What happens when Rhythmic gymnasts get injured?

The understanding of injuries in adolescent athletes, particularly in the case of Rhythmic Gymnastics is largely unknown because of the lack of prospective, long term studies on it. It’s a really important topic to learn and research more about because of the large number of children and teens participating in competitive sports at a young age. There are many potential injuries they can get and the long-term consequences are also largely unknown, particularly with sport specific injuries.

Some statistics

To find out more about what kind of injuries other Rhythmic gymnasts got from the sport, I interviewed 15 gymnasts from Singapore, who have all done Rhythmic Gymnastics competitively internationally and nationally, for lengths ranging from 4-10 years, with a median length of 9 years.

The types of injuries sustained from the sport ranged from bruises and scratches, to sprained ankles, toes, wrists and fingers, to knee and back problems, to hip and hamstring injuries and broken legs.

From the 15 gymnasts, the most common problems primarily involved their ankles, while there were also many knee and back issues.

All of the gymnasts who reported to have an injury, continued training while they were still injured, and 70% said that this made their injury worse or caused it to take a longer time to heal compared to if they had not continued training. 63% of the gymnasts surveyed reported that the same injury came back again after it had recovered because of training.

Why did the gymnasts continue training?

The general consensus was the desire to practice for competitions, to get selected for competitions, and to avoid making our coaches angry pushed us to continue going for training.

“I had a competition coming up and somehow I always get injured before competitions”

“I had minor injuries, so I didn’t want to seem like I was slacking” -C

“Because I had a commitment to gym and I just had to come back to training. It felt like a duty and my responsibility to come for training. I also felt that being injured is not a big deal and that if I had to stop training because of my injury my coach wouldn’t understand.”-Z

“My coach forced us to go for training and I was scared I would do badly for competitions.”- T

“I was scared my coach would scold me or replace me (in group)”

“I wanted to get chosen for the team for group and I always get injured very close to competitions so it always seems like a waste and bad to stop training just before competition.” -K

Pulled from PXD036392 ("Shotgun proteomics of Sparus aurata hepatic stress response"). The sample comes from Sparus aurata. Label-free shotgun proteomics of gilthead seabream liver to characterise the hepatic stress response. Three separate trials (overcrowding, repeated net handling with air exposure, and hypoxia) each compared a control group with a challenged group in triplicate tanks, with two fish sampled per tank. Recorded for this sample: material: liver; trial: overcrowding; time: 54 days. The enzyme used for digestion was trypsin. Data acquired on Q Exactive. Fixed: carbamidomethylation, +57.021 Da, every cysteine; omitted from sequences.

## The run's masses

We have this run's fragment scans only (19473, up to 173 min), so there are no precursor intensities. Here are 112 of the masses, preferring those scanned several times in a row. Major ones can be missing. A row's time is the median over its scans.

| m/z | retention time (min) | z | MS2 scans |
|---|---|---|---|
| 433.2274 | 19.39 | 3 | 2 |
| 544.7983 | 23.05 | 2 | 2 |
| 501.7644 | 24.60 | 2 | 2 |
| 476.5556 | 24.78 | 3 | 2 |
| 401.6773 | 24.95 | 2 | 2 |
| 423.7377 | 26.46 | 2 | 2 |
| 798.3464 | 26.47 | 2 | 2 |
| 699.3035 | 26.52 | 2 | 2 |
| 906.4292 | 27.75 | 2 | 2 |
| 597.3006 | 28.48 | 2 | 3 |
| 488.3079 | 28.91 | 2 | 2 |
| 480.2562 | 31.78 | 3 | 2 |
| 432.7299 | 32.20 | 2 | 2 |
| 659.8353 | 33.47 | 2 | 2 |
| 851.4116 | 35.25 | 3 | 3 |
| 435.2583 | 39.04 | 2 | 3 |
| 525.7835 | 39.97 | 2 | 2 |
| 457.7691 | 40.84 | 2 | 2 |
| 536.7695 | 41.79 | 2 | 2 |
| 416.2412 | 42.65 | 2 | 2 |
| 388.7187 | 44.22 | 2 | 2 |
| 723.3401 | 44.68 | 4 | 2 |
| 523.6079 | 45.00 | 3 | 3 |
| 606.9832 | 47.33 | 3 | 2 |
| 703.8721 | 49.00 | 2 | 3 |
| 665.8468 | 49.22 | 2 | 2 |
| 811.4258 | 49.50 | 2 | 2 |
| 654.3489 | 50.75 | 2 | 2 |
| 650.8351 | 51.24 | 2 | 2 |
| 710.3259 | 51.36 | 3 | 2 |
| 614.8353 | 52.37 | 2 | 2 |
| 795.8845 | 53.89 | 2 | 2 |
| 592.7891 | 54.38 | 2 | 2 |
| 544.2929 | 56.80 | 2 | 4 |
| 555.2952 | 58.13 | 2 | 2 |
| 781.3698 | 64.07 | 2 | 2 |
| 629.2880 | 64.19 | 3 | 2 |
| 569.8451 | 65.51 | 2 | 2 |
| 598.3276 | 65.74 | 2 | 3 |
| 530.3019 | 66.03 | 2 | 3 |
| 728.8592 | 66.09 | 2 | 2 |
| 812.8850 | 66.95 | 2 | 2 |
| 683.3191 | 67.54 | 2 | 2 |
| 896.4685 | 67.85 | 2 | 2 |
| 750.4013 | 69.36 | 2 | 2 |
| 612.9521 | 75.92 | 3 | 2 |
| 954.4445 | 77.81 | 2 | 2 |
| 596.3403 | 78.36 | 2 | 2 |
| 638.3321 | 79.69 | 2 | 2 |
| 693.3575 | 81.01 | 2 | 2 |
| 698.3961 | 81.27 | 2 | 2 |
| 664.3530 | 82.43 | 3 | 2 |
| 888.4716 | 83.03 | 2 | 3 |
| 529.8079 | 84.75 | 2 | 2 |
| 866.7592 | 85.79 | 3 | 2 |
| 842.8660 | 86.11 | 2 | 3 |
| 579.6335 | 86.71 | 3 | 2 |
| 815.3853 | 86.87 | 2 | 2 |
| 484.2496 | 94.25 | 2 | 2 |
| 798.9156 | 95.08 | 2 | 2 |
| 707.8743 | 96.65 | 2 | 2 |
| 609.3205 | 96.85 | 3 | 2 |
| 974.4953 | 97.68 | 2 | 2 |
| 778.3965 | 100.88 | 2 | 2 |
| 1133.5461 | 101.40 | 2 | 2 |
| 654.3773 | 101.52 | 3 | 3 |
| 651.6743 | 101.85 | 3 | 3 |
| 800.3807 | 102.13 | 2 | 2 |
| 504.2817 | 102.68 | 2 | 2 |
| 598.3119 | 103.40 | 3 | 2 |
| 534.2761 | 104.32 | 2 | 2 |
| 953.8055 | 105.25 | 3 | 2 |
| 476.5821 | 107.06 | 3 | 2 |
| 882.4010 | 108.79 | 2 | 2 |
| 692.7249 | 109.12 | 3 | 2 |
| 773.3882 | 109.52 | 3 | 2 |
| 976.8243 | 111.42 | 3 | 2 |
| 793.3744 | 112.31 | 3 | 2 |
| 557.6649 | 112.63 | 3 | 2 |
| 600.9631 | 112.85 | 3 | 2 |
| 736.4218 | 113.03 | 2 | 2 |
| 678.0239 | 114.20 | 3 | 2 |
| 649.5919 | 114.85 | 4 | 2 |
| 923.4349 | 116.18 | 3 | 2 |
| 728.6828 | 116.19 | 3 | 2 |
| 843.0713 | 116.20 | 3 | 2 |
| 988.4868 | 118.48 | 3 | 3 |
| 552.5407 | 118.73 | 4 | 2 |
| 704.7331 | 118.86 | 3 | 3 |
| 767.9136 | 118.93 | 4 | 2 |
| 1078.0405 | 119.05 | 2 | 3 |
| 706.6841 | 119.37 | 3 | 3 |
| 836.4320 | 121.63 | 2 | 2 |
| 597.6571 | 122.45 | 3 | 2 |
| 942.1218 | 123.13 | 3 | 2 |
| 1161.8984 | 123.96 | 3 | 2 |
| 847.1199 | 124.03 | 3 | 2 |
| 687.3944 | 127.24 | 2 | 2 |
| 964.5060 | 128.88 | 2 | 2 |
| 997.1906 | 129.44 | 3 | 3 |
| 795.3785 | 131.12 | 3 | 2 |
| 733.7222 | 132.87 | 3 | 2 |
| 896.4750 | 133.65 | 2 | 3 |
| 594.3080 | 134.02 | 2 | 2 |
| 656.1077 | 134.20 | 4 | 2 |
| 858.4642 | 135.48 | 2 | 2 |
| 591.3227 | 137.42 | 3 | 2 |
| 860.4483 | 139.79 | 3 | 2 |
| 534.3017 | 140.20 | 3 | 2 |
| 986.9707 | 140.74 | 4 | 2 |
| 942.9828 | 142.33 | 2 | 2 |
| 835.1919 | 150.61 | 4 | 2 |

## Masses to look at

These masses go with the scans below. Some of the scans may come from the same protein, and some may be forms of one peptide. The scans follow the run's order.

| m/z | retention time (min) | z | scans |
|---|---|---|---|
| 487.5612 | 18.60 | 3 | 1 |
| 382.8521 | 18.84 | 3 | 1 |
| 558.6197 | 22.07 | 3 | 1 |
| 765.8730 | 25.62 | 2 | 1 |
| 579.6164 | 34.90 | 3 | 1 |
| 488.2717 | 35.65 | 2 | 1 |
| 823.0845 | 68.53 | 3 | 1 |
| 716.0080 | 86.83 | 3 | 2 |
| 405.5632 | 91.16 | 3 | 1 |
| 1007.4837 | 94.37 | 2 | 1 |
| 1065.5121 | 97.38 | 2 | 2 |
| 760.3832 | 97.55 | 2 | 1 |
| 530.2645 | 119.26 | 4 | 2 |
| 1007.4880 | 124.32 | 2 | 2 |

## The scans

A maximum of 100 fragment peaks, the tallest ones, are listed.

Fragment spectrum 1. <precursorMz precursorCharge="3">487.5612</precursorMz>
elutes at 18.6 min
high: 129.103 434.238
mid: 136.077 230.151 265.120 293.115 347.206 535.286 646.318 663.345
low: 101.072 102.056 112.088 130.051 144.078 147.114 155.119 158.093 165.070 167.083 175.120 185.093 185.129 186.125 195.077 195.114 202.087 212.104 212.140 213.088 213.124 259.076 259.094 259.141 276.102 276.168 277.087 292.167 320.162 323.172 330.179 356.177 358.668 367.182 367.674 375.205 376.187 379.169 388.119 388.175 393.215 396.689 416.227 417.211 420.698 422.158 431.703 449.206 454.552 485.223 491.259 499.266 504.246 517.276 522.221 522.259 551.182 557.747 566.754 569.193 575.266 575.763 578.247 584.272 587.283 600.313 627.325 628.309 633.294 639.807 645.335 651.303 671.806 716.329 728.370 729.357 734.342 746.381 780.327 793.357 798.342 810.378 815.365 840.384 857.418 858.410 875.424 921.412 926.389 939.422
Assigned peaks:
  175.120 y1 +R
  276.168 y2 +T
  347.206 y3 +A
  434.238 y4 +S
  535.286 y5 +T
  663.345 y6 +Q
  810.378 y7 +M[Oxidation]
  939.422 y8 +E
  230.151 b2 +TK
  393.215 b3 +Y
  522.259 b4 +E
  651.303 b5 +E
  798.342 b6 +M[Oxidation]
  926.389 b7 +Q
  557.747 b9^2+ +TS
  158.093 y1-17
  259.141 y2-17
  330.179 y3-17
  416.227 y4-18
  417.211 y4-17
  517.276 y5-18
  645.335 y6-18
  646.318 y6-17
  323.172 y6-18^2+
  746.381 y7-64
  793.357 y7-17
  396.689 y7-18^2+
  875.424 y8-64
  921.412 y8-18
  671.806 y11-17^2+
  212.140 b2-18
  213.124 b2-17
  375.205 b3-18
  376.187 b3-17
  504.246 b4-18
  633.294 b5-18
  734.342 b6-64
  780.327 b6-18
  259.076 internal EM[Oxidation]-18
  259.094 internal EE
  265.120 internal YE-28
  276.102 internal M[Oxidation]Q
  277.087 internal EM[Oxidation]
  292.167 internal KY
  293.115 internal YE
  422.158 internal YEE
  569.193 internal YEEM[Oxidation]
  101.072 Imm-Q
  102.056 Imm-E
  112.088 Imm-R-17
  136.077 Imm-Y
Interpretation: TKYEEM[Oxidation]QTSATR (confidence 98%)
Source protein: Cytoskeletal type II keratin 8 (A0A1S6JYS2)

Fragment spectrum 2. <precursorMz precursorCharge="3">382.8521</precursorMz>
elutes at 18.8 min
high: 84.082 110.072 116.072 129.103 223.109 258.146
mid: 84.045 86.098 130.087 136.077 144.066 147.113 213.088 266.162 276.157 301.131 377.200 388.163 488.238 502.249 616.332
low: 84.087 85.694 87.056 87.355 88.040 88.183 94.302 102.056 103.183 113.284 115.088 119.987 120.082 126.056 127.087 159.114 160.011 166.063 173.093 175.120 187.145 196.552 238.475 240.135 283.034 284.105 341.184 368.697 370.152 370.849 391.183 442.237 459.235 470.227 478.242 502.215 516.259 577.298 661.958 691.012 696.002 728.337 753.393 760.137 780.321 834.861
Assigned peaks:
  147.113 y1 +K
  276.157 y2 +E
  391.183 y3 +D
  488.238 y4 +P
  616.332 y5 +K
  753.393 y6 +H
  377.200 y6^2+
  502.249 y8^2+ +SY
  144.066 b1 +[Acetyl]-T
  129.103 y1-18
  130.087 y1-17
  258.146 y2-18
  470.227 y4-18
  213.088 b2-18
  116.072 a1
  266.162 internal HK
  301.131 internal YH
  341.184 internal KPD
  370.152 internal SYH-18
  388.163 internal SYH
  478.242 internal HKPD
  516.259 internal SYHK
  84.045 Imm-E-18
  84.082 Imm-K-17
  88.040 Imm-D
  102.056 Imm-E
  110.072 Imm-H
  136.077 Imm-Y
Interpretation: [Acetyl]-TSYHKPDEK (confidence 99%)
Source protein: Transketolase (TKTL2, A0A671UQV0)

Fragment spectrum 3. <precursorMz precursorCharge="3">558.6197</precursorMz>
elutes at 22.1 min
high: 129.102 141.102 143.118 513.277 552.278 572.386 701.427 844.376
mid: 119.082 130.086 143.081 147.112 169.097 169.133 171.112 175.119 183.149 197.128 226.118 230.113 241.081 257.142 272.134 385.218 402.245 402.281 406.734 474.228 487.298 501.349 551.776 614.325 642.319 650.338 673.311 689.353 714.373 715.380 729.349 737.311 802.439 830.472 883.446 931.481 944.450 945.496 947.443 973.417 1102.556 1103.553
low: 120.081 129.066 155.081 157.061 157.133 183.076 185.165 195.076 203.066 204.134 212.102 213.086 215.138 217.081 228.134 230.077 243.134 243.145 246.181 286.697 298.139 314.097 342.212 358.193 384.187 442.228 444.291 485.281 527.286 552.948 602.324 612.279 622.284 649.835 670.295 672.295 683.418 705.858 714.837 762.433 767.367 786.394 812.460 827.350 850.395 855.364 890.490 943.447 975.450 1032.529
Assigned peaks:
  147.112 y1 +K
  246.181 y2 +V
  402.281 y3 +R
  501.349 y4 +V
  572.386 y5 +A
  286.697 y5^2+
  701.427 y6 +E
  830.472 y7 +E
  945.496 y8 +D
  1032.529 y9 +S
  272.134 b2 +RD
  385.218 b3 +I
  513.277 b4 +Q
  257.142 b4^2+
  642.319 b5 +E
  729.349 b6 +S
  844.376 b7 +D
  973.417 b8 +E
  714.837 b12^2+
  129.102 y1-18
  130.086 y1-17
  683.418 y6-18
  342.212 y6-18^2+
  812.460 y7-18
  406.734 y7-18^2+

“My Coach said we had to come training everyday no matter what unless we couldn’t walk” -Z

More opinions from the gymnasts

“My coach allowed me to have a lighter load during trainings because of my injury and tried to make sure that I didn’t further injure myself.” This is great! It’s really important that you tell your coach if you’re injured so you don’t make your injury even worse.

“We were super scared of getting sick also because skipping training due to sickness was an even more minor issue and we had to come even if we were down with fever”

“We used to stuff pillows down our shorts because we kept doing the same part of our routine which required us to forward roll. The ground was quite hard and after doing it many times we would get bruises, so the pillows sort of helped to make the ground softer.”

“I saw the chiropractor multiple times and it actually worked, but it wasn’t beneficial in the long run as I train pretty regularly.”

Other research (2)

A study over 284 elite adolescent athletes in a range of sports, over 52 weeks found that…

· 57.4% reported at least 1 new injury over the 52 weeks

· The overall injury incidence was 4.1/1000 hours of exposure to sport

· Of all injuries from which athletes recovered, 22.2% resulted in absence from normal training for at least 2 months

· On average, female athletes reported a greater prevalence of injuries and more substantial injuries than male athletes

The high prevalence of injuries, along with the resultant loss of training time indicated that these injuries were a significant concern in the performance of these elite athletes, particularly with females.

How to prevent injuries

Remember to warm up and stretch!

Warming up prepares your body for exercise, gradually increasing your heart rate and loosening your muscles and joints. Try and stretch your muscles before and after training

Fuel your body with nutritious foods

Proper hydration and nutrition is very important in making sure that your body can work as efficiently as possible

Wear the appropriate protective equipment

Consider wearing knee guards or ankle guards if you need them. Knee guards can prevent bruises when you work with hoop or when you are doing lots of rolls.

Listen to your body

Don’t continue pushing yourself when you are injured, know when to take a break. Avoid overusing one part of your body and rest when you need to. This can help your next training be more effective.


Injuries not only prevent you from training properly, they can stay with you for life. You only have one body that is going to last you a lifetime, so do remember to take care of it!



1) https://www.ncbi.nlm.nih.gov/pmc/articles/PMC5894377/

2) http://ironman.memorialhermann.org/performance-improvement/sports-science/sports-injury-prevention/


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